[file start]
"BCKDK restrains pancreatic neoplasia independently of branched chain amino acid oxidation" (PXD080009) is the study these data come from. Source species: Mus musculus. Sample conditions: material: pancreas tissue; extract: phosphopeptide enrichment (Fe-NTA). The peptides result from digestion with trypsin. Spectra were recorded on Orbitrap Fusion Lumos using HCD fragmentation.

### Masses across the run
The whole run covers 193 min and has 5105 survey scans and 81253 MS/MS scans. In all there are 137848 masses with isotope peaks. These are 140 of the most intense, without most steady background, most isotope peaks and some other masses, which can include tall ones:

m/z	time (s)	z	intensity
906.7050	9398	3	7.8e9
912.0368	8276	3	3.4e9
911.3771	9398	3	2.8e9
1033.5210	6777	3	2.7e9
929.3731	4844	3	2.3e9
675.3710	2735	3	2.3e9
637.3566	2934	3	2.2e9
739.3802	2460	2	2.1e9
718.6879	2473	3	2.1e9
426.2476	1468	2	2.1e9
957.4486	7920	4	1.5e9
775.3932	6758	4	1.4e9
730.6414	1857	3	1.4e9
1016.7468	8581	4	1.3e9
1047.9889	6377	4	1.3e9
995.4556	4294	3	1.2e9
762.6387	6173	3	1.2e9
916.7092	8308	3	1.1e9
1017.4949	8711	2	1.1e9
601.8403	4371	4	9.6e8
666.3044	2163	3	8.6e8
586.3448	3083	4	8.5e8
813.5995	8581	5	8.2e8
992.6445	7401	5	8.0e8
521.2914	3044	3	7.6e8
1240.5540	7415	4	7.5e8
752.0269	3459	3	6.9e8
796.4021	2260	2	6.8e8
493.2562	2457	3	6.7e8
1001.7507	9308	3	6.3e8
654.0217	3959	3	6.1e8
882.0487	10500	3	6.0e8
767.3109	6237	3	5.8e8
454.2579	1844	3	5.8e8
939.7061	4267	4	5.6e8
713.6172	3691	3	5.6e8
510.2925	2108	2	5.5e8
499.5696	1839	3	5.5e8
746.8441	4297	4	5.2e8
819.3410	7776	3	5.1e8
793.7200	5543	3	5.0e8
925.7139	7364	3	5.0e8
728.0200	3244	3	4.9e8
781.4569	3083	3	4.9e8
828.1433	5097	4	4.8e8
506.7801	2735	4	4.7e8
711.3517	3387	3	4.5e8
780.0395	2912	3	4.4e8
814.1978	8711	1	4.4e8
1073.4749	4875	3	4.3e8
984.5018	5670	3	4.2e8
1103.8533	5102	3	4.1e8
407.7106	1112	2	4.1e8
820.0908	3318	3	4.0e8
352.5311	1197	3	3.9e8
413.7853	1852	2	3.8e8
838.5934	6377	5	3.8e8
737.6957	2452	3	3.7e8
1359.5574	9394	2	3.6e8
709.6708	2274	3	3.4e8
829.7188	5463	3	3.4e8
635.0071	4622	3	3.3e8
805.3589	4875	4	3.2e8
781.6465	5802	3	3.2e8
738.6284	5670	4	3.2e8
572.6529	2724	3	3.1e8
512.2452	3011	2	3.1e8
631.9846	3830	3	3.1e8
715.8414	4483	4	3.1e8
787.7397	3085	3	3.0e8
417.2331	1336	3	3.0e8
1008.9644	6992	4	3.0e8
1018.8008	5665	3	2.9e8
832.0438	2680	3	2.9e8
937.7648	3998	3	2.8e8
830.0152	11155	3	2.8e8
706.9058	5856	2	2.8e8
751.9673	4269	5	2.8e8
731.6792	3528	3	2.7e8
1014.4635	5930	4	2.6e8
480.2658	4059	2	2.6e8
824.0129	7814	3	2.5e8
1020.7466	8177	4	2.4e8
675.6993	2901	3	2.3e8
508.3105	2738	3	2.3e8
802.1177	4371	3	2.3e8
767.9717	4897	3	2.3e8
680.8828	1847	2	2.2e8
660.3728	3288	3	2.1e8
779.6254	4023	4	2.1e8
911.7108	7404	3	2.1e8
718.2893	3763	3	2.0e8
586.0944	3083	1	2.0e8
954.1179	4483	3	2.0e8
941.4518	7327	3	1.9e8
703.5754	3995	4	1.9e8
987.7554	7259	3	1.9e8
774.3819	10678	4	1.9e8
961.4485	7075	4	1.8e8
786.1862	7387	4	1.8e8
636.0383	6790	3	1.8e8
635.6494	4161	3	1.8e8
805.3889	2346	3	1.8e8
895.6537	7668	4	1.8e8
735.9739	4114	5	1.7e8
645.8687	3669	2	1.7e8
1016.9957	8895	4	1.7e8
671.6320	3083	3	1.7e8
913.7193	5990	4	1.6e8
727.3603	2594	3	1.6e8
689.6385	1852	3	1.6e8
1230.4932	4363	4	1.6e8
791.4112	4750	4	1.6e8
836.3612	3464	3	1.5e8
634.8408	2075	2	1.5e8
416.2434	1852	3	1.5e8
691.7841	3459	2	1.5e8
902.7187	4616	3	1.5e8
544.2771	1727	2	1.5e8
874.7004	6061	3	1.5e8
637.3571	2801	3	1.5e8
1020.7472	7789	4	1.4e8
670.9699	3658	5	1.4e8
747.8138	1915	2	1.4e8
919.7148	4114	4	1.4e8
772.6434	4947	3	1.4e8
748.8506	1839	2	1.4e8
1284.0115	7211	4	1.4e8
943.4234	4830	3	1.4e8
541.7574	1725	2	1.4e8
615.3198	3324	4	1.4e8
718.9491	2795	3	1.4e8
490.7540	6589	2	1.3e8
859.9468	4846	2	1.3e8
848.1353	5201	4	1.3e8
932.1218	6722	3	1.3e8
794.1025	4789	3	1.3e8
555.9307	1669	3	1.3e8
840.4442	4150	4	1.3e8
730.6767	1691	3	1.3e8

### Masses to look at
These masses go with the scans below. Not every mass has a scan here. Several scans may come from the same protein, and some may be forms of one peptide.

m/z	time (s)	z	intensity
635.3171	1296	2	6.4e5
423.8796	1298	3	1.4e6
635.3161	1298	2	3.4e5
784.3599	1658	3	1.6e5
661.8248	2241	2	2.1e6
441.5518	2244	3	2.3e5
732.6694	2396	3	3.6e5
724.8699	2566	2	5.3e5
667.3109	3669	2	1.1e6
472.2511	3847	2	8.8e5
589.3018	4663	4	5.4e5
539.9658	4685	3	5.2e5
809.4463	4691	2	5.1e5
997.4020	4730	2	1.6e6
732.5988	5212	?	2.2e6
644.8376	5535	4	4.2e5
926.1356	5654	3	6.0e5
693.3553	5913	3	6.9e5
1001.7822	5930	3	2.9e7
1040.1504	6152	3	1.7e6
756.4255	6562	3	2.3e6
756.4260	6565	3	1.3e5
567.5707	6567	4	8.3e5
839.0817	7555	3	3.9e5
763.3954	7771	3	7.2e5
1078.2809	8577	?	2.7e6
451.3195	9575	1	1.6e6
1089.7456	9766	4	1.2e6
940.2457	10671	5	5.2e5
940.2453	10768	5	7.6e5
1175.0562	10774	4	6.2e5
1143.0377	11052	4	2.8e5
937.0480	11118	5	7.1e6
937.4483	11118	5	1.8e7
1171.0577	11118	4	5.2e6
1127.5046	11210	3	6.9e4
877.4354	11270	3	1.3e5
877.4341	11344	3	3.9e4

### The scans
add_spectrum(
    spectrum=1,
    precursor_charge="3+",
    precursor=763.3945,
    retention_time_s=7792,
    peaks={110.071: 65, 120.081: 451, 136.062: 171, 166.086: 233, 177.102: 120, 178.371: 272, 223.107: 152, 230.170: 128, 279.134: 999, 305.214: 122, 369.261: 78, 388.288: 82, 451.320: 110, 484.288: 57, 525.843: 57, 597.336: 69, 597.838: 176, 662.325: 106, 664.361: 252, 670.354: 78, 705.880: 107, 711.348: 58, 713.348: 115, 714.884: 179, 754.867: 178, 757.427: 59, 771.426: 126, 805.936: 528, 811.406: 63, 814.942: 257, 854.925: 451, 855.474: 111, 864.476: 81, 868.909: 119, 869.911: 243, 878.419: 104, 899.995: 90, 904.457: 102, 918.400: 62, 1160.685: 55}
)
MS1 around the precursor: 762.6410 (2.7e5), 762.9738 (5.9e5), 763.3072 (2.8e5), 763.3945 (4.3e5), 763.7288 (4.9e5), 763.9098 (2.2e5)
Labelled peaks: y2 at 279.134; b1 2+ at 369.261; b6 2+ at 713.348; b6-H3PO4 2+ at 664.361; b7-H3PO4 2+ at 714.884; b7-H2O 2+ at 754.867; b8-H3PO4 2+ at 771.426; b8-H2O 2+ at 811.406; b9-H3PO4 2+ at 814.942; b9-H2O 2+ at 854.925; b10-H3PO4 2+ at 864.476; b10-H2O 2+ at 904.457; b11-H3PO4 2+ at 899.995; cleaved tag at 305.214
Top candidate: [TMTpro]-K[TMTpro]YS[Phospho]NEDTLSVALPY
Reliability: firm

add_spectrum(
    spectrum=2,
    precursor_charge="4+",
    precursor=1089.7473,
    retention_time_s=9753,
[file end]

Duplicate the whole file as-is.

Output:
"BCKDK restrains pancreatic neoplasia independently of branched chain amino acid oxidation" (PXD080009) is the study these data come from. Source species: Mus musculus. Sample conditions: material: pancreas tissue; extract: phosphopeptide enrichment (Fe-NTA). The peptides result from digestion with trypsin. Spectra were recorded on Orbitrap Fusion Lumos using HCD fragmentation.

### Masses across the run
The whole run covers 193 min and has 5105 survey scans and 81253 MS/MS scans. In all there are 137848 masses with isotope peaks. These are 140 of the most intense, without most steady background, most isotope peaks and some other masses, which can include tall ones:

m/z	time (s)	z	intensity
906.7050	9398	3	7.8e9
912.0368	8276	3	3.4e9
911.3771	9398	3	2.8e9
1033.5210	6777	3	2.7e9
929.3731	4844	3	2.3e9
675.3710	2735	3	2.3e9
637.3566	2934	3	2.2e9
739.3802	2460	2	2.1e9
718.6879	2473	3	2.1e9
426.2476	1468	2	2.1e9
957.4486	7920	4	1.5e9
775.3932	6758	4	1.4e9
730.6414	1857	3	1.4e9
1016.7468	8581	4	1.3e9
1047.9889	6377	4	1.3e9
995.4556	4294	3	1.2e9
762.6387	6173	3	1.2e9
916.7092	8308	3	1.1e9
1017.4949	8711	2	1.1e9
601.8403	4371	4	9.6e8
666.3044	2163	3	8.6e8
586.3448	3083	4	8.5e8
813.5995	8581	5	8.2e8
992.6445	7401	5	8.0e8
521.2914	3044	3	7.6e8
1240.5540	7415	4	7.5e8
752.0269	3459	3	6.9e8
796.4021	2260	2	6.8e8
493.2562	2457	3	6.7e8
1001.7507	9308	3	6.3e8
654.0217	3959	3	6.1e8
882.0487	10500	3	6.0e8
767.3109	6237	3	5.8e8
454.2579	1844	3	5.8e8
939.7061	4267	4	5.6e8
713.6172	3691	3	5.6e8
510.2925	2108	2	5.5e8
499.5696	1839	3	5.5e8
746.8441	4297	4	5.2e8
819.3410	7776	3	5.1e8
793.7200	5543	3	5.0e8
925.7139	7364	3	5.0e8
728.0200	3244	3	4.9e8
781.4569	3083	3	4.9e8
828.1433	5097	4	4.8e8
506.7801	2735	4	4.7e8
711.3517	3387	3	4.5e8
780.0395	2912	3	4.4e8
814.1978	8711	1	4.4e8
1073.4749	4875	3	4.3e8
984.5018	5670	3	4.2e8
1103.8533	5102	3	4.1e8
407.7106	1112	2	4.1e8
820.0908	3318	3	4.0e8
352.5311	1197	3	3.9e8
413.7853	1852	2	3.8e8
838.5934	6377	5	3.8e8
737.6957	2452	3	3.7e8
1359.5574	9394	2	3.6e8
709.6708	2274	3	3.4e8
829.7188	5463	3	3.4e8
635.0071	4622	3	3.3e8
805.3589	4875	4	3.2e8
781.6465	5802	3	3.2e8
738.6284	5670	4	3.2e8
572.6529	2724	3	3.1e8
512.2452	3011	2	3.1e8
631.9846	3830	3	3.1e8
715.8414	4483	4	3.1e8
787.7397	3085	3	3.0e8
417.2331	1336	3	3.0e8
1008.9644	6992	4	3.0e8
1018.8008	5665	3	2.9e8
832.0438	2680	3	2.9e8
937.7648	3998	3	2.8e8
830.0152	11155	3	2.8e8
706.9058	5856	2	2.8e8
751.9673	4269	5	2.8e8
731.6792	3528	3	2.7e8
1014.4635	5930	4	2.6e8
480.2658	4059	2	2.6e8
824.0129	7814	3	2.5e8
1020.7466	8177	4	2.4e8
675.6993	2901	3	2.3e8
508.3105	2738	3	2.3e8
802.1177	4371	3	2.3e8
767.9717	4897	3	2.3e8
680.8828	1847	2	2.2e8
660.3728	3288	3	2.1e8
779.6254	4023	4	2.1e8
911.7108	7404	3	2.1e8
718.2893	3763	3	2.0e8
586.0944	3083	1	2.0e8
954.1179	4483	3	2.0e8
941.4518	7327	3	1.9e8
703.5754	3995	4	1.9e8
987.7554	7259	3	1.9e8
774.3819	10678	4	1.9e8
961.4485	7075	4	1.8e8
786.1862	7387	4	1.8e8
636.0383	6790	3	1.8e8
635.6494	4161	3	1.8e8
805.3889	2346	3	1.8e8
895.6537	7668	4	1.8e8
735.9739	4114	5	1.7e8
645.8687	3669	2	1.7e8
1016.9957	8895	4	1.7e8
671.6320	3083	3	1.7e8
913.7193	5990	4	1.6e8
727.3603	2594	3	1.6e8
689.6385	1852	3	1.6e8
1230.4932	4363	4	1.6e8
791.4112	4750	4	1.6e8
836.3612	3464	3	1.5e8
634.8408	2075	2	1.5e8
416.2434	1852	3	1.5e8
691.7841	3459	2	1.5e8
902.7187	4616	3	1.5e8
544.2771	1727	2	1.5e8
874.7004	6061	3	1.5e8
637.3571	2801	3	1.5e8
1020.7472	7789	4	1.4e8
670.9699	3658	5	1.4e8
747.8138	1915	2	1.4e8
919.7148	4114	4	1.4e8
772.6434	4947	3	1.4e8
748.8506	1839	2	1.4e8
1284.0115	7211	4	1.4e8
943.4234	4830	3	1.4e8
541.7574	1725	2	1.4e8
615.3198	3324	4	1.4e8
718.9491	2795	3	1.4e8
490.7540	6589	2	1.3e8
859.9468	4846	2	1.3e8
848.1353	5201	4	1.3e8
932.1218	6722	3	1.3e8
794.1025	4789	3	1.3e8
555.9307	1669	3	1.3e8
840.4442	4150	4	1.3e8
730.6767	1691	3	1.3e8

### Masses to look at
These masses go with the scans below. Not every mass has a scan here. Several scans may come from the same protein, and some may be forms of one peptide.

m/z	time (s)	z	intensity
635.3171	1296	2	6.4e5
423.8796	1298	3	1.4e6
635.3161	1298	2	3.4e5
784.3599	1658	3	1.6e5
661.8248	2241	2	2.1e6
441.5518	2244	3	2.3e5
732.6694	2396	3	3.6e5
724.8699	2566	2	5.3e5
667.3109	3669	2	1.1e6
472.2511	3847	2	8.8e5
589.3018	4663	4	5.4e5
539.9658	4685	3	5.2e5
809.4463	4691	2	5.1e5
997.4020	4730	2	1.6e6
732.5988	5212	?	2.2e6
644.8376	5535	4	4.2e5
926.1356	5654	3	6.0e5
693.3553	5913	3	6.9e5
1001.7822	5930	3	2.9e7
1040.1504	6152	3	1.7e6
756.4255	6562	3	2.3e6
756.4260	6565	3	1.3e5
567.5707	6567	4	8.3e5
839.0817	7555	3	3.9e5
763.3954	7771	3	7.2e5
1078.2809	8577	?	2.7e6
451.3195	9575	1	1.6e6
1089.7456	9766	4	1.2e6
940.2457	10671	5	5.2e5
940.2453	10768	5	7.6e5
1175.0562	10774	4	6.2e5
1143.0377	11052	4	2.8e5
937.0480	11118	5	7.1e6
937.4483	11118	5	1.8e7
1171.0577	11118	4	5.2e6
1127.5046	11210	3	6.9e4
877.4354	11270	3	1.3e5
877.4341	11344	3	3.9e4

### The scans
add_spectrum(
    spectrum=1,
    precursor_charge="3+",
    precursor=763.3945,
    retention_time_s=7792,
    peaks={110.071: 65, 120.081: 451, 136.062: 171, 166.086: 233, 177.102: 120, 178.371: 272, 223.107: 152, 230.170: 128, 279.134: 999, 305.214: 122, 369.261: 78, 388.288: 82, 451.320: 110, 484.288: 57, 525.843: 57, 597.336: 69, 597.838: 176, 662.325: 106, 664.361: 252, 670.354: 78, 705.880: 107, 711.348: 58, 713.348: 115, 714.884: 179, 754.867: 178, 757.427: 59, 771.426: 126, 805.936: 528, 811.406: 63, 814.942: 257, 854.925: 451, 855.474: 111, 864.476: 81, 868.909: 119, 869.911: 243, 878.419: 104, 899.995: 90, 904.457: 102, 918.400: 62, 1160.685: 55}
)
MS1 around the precursor: 762.6410 (2.7e5), 762.9738 (5.9e5), 763.3072 (2.8e5), 763.3945 (4.3e5), 763.7288 (4.9e5), 763.9098 (2.2e5)
Labelled peaks: y2 at 279.134; b1 2+ at 369.261; b6 2+ at 713.348; b6-H3PO4 2+ at 664.361; b7-H3PO4 2+ at 714.884; b7-H2O 2+ at 754.867; b8-H3PO4 2+ at 771.426; b8-H2O 2+ at 811.406; b9-H3PO4 2+ at 814.942; b9-H2O 2+ at 854.925; b10-H3PO4 2+ at 864.476; b10-H2O 2+ at 904.457; b11-H3PO4 2+ at 899.995; cleaved tag at 305.214
Top candidate: [TMTpro]-K[TMTpro]YS[Phospho]NEDTLSVALPY
Reliability: firm

add_spectrum(
    spectrum=2,
    precursor_charge="4+",
    precursor=1089.7473,
    retention_time_s=9753,